Degradation kinetics of benzyl nicotinate in aqueous solution  [cached]
Mbah C
Indian Journal of Pharmaceutical Sciences , 2010,
Abstract: The degradation of benzyl nicotinate in aqueous solution over a pH range of 2.0-10.0 at 50±0.2 o was studied. The degradation was determined by high performance liquid chromatography. The degradation was observed to follow apparent first-order rate kinetics and the rate constant for the decomposition at 25 o was estimated by extrapolation. The reaction was shown to be hydroxide ion catalyzed and the Arrhenius plots showed the temperature dependence of benzyl nicotinate degradation. A significant increase in the stability of benzyl nicotinate was observed when glycerol or polyethylene glycol 400 was incorporated into the aqueous solution.
Kinetics of Light Induced Degradation of Aqueous Solution of Chloramphenicol
S.O. Okeniyi,J.A. Kolawole,M.T. Odunola,O.A. Babatunde,J.T. Bamgbose
Research Journal of Applied Sciences , 2012,
Abstract: Aqueous solution of chloramphenicol, plain and ophthalmic preparations were exposed to sunlight, ultraviolet radiation at 365 mm wavelength and red light for varying length of time. The kinetics of decomposition was studied using TLC techniques and U.V. Spectrophotometric methods of analysis of chloramphenicol and decomposing products. The rate of decomposition followed first rate reaction and the K value obtained were 3.386 x 10-2 h-1, .149 x 10-2 h-1 and 0.0659 x 10-2 h-1 in sunlight, ultraviolet radiation and red-light, respectively. The respective half-life (t ) of the decomposition was 20.47 h, 2.0 h and 1051.59 h. The average K value for the ophthalmic chloramphenicol preparations were 3.291 x 10-2 h-1 and 3.540 x 10-1 h-1 in sunlight and ultraviolet radiation respectively. The stability of chloramphenicol aqueous solution is established in the presence of red light.
The Sonochemical-degradation Mechanism of Toluene in Aqueous Solution

Bian Huasong,Zhang Danian,Zhao Yixian,Jin Zhiqing,Hua Bin,

环境科学 , 2001,
Abstract: The sonochemical degradation of toluene in the airproof aqueous solution was studied, and the mechanism and course of degradation was explored. It was found that the sonication time had great effect on the removal rate of toluene, and the degradation followed a pseudo-first-order kinetic law, and 90%-95% of toluene was removed only after being irradiated for 40 min, types of dissolved gas and pH also had some effects. After aqueous solution was analyzed pH and scanned UV-wavelength and identified components with SMPE-GC-MS, results confirmed that radical-oxidation controlled the sonochemical-oxidation of toluene, and main middle-products included benzaldehyde, bibenzyl, dibutyl phthalate, et al., final products were carbon dioxide and water.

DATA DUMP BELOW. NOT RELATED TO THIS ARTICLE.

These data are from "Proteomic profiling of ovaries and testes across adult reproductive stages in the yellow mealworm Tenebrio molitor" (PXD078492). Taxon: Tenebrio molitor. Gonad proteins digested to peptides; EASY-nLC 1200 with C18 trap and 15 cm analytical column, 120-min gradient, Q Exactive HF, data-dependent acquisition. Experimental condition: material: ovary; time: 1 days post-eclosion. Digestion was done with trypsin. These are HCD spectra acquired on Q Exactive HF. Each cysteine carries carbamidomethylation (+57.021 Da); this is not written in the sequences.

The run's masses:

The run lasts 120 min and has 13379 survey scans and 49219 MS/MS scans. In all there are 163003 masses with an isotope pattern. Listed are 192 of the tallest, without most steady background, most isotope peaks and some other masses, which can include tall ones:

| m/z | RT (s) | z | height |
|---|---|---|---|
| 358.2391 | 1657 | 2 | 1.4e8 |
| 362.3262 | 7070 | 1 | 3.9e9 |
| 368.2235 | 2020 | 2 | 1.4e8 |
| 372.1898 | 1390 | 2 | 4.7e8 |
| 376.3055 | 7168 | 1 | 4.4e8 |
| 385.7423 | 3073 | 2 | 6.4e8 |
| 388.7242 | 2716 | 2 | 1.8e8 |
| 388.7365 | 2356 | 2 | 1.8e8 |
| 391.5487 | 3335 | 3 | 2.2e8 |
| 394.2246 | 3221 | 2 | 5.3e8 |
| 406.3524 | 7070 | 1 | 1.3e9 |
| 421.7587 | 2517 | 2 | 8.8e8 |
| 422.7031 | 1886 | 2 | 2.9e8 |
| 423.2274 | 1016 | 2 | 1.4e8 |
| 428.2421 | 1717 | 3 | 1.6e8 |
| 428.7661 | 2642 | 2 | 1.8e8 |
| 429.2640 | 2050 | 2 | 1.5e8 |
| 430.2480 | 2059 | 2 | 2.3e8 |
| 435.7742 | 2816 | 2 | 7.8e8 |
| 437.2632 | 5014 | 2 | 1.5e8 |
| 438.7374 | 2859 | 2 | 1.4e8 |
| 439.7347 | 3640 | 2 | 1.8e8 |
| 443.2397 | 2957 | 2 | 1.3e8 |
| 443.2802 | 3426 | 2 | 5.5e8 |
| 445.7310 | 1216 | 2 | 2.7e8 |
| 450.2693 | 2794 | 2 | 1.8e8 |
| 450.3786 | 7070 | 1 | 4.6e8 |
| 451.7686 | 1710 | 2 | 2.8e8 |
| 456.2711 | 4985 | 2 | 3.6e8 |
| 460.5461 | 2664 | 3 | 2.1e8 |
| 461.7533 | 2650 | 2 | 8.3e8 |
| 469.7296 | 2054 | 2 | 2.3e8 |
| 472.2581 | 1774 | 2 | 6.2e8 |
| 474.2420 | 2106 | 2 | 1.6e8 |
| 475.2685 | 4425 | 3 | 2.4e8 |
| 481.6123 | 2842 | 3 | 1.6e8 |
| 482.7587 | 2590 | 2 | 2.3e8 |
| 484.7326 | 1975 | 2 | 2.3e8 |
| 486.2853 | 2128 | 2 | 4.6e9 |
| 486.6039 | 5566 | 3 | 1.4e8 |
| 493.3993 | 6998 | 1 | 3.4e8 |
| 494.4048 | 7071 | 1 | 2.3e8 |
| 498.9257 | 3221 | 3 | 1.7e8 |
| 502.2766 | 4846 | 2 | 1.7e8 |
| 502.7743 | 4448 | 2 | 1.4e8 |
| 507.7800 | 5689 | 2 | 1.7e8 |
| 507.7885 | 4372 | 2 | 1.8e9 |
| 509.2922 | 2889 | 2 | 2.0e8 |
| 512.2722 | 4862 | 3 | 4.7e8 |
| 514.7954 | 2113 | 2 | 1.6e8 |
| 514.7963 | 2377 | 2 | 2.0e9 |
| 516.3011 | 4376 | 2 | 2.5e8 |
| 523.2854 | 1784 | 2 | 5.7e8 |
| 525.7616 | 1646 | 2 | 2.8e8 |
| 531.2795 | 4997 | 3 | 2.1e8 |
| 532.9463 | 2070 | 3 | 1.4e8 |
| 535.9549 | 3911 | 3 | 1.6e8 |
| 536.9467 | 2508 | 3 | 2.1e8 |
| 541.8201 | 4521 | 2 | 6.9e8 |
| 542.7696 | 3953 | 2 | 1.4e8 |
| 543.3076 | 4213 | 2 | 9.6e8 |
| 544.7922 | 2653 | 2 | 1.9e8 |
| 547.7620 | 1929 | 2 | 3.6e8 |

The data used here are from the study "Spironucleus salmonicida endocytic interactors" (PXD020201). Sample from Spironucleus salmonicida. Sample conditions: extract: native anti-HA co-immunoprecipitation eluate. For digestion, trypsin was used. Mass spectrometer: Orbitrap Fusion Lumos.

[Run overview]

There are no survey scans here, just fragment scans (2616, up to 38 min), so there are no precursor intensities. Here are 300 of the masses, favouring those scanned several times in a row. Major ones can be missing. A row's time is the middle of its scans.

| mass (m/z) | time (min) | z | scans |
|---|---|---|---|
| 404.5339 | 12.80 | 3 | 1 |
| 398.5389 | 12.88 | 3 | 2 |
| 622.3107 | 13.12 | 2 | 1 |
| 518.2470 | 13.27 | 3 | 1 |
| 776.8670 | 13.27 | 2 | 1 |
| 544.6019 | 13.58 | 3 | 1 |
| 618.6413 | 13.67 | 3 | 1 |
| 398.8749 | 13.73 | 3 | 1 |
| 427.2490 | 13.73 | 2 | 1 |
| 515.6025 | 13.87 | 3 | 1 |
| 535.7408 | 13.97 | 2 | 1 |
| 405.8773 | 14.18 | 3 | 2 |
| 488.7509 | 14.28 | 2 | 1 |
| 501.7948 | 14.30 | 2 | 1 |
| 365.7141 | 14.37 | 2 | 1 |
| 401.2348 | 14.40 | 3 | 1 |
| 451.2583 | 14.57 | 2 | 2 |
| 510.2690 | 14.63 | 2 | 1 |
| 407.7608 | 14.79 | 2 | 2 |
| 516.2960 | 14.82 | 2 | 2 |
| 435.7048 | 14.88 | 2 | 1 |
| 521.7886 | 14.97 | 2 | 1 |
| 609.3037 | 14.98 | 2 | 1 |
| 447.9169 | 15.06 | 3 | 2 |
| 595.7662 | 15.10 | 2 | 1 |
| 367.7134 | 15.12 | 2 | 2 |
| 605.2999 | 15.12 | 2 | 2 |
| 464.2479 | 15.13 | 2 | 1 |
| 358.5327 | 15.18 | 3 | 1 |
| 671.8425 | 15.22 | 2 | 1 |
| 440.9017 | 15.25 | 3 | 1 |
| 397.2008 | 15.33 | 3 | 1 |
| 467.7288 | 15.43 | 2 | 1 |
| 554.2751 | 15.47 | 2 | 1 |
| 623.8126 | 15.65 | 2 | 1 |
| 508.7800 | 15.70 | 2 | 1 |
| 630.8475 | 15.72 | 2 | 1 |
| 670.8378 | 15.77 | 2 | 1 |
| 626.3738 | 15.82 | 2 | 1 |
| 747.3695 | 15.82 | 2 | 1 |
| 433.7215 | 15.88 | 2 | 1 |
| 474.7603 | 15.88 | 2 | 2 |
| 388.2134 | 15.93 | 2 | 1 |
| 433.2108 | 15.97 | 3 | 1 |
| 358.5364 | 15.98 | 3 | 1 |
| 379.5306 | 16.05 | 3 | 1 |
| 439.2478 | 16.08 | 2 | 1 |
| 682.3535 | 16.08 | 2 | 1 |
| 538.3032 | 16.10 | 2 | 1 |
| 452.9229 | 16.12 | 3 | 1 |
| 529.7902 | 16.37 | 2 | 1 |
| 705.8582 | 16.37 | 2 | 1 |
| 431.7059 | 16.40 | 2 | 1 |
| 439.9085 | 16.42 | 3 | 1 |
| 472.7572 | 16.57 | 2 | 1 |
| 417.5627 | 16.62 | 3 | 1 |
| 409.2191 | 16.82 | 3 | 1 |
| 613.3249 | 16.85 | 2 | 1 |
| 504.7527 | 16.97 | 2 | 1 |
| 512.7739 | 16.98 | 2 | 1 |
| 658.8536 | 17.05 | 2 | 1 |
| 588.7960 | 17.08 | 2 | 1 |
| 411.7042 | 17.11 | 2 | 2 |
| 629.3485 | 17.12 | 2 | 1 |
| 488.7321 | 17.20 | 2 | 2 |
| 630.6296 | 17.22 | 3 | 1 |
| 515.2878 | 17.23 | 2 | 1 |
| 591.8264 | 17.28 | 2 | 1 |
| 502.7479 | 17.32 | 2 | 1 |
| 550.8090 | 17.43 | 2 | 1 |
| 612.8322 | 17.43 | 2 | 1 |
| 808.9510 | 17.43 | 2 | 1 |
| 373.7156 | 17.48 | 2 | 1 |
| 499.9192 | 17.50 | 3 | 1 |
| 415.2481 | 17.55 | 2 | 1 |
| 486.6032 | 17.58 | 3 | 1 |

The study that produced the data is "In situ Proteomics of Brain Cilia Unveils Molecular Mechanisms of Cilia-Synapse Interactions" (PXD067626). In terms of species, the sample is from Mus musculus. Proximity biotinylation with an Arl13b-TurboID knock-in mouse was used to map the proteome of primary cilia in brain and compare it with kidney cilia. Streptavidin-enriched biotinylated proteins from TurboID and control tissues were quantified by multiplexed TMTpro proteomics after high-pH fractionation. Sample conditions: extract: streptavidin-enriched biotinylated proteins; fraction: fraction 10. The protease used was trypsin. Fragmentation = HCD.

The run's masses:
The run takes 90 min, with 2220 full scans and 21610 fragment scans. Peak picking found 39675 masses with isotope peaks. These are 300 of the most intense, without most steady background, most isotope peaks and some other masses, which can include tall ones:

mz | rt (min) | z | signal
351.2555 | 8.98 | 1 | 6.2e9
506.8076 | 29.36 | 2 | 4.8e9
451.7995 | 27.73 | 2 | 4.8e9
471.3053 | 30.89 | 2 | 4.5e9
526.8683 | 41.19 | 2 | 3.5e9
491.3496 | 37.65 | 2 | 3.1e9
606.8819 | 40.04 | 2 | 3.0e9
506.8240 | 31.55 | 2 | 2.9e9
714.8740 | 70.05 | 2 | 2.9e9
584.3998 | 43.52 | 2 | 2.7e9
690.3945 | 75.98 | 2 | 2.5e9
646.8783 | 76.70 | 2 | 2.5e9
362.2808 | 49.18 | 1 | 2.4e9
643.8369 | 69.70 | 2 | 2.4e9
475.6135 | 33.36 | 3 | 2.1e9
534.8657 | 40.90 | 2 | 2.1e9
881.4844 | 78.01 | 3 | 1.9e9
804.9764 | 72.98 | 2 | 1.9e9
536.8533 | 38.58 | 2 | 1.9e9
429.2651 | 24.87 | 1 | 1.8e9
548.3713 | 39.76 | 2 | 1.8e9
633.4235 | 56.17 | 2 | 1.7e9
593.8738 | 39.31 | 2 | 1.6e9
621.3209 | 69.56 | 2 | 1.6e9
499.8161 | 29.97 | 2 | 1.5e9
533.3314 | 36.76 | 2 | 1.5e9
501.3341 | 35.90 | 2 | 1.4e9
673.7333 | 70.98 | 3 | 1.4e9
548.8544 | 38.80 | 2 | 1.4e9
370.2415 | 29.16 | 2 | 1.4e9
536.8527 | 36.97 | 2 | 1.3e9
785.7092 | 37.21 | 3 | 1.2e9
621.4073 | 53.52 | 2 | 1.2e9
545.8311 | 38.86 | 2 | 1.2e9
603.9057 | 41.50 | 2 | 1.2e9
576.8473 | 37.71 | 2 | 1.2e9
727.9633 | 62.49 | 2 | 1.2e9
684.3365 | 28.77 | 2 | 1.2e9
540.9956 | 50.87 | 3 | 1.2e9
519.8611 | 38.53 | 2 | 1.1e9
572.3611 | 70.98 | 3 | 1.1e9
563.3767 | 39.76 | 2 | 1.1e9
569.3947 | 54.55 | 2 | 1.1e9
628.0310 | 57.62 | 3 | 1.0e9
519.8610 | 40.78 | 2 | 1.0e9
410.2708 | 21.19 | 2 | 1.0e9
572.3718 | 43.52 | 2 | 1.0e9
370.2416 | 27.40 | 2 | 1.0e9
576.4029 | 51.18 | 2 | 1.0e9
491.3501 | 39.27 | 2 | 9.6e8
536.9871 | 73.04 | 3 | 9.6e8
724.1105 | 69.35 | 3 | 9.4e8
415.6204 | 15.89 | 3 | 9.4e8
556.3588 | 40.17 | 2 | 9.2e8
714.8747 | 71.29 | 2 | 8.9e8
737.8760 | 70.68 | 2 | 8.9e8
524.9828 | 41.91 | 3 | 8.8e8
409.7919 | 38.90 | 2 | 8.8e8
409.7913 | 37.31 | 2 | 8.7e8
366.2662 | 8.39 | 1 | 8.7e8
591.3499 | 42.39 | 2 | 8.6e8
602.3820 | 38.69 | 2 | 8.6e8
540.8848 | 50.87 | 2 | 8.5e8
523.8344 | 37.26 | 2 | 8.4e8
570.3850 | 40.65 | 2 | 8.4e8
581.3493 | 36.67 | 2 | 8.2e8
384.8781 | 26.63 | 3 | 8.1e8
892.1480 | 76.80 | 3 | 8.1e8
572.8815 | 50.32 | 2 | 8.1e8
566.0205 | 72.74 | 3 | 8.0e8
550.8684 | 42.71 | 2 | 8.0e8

Equilibrium and Kinetics Study of Adsorption of Crystal Violet onto the Peel of Cucumis sativa Fruit from Aqueous Solution
T. Smitha,S. Thirumalisamy,S. Manonmani
Journal of Chemistry , 2012, DOI: 10.1155/2012/457632
Abstract: The use of low-cost, locally available, high efficiency and eco-friendly adsorbents has been investigated as an ideal alternative to the current expensive methods of removing dyes from wastewater. This study investigates the potential use of the peel of Cucumis sativa fruit for the removal of crystal violet (CV) dye from simulated wastewater. The effects of different system variables, adsorbent dosage, initial dye concentration, pH and contact time were investigated and optimal experimental conditions were ascertained. The results showed that as the amount of the adsorbent increased, the percentage of dye removal increased accordingly. Optimum pH value for dye adsorption was determined as 7.0. The adsorption of crystal violet followed pseudo-second order rate equation and fit well Langmuir and Freundlich equations. The maximum removal of CV was obtained at pH 7 as 92.15% for adsorbent dose of 0.2 g/50 mL and 25 mg L-1 initial dye concentration at room temperature. The maximum adsorption capacity obtained from Langmuir equation was 34.24 mg g-1. Furthermore, adsorption kinetics of (CV) was studied and the rate of adsorption was found to conform to pseudo-second order kinetics with a good correlation (R2 > 0.9739). The peel of Cucumis sativa fruit can be attractive options for dye removal from diluted industrial effluents since test reaction made on simulated dyeing wastewater show better removal percentage of (CV).
Removal of Methyl Violet 2B from Aqueous Solution Using Casuarina equisetifolia Needle  [PDF]
Muhammad Khairud Dahri,Muhammad Raziq Rahimi Kooh,Linda B. L. Lim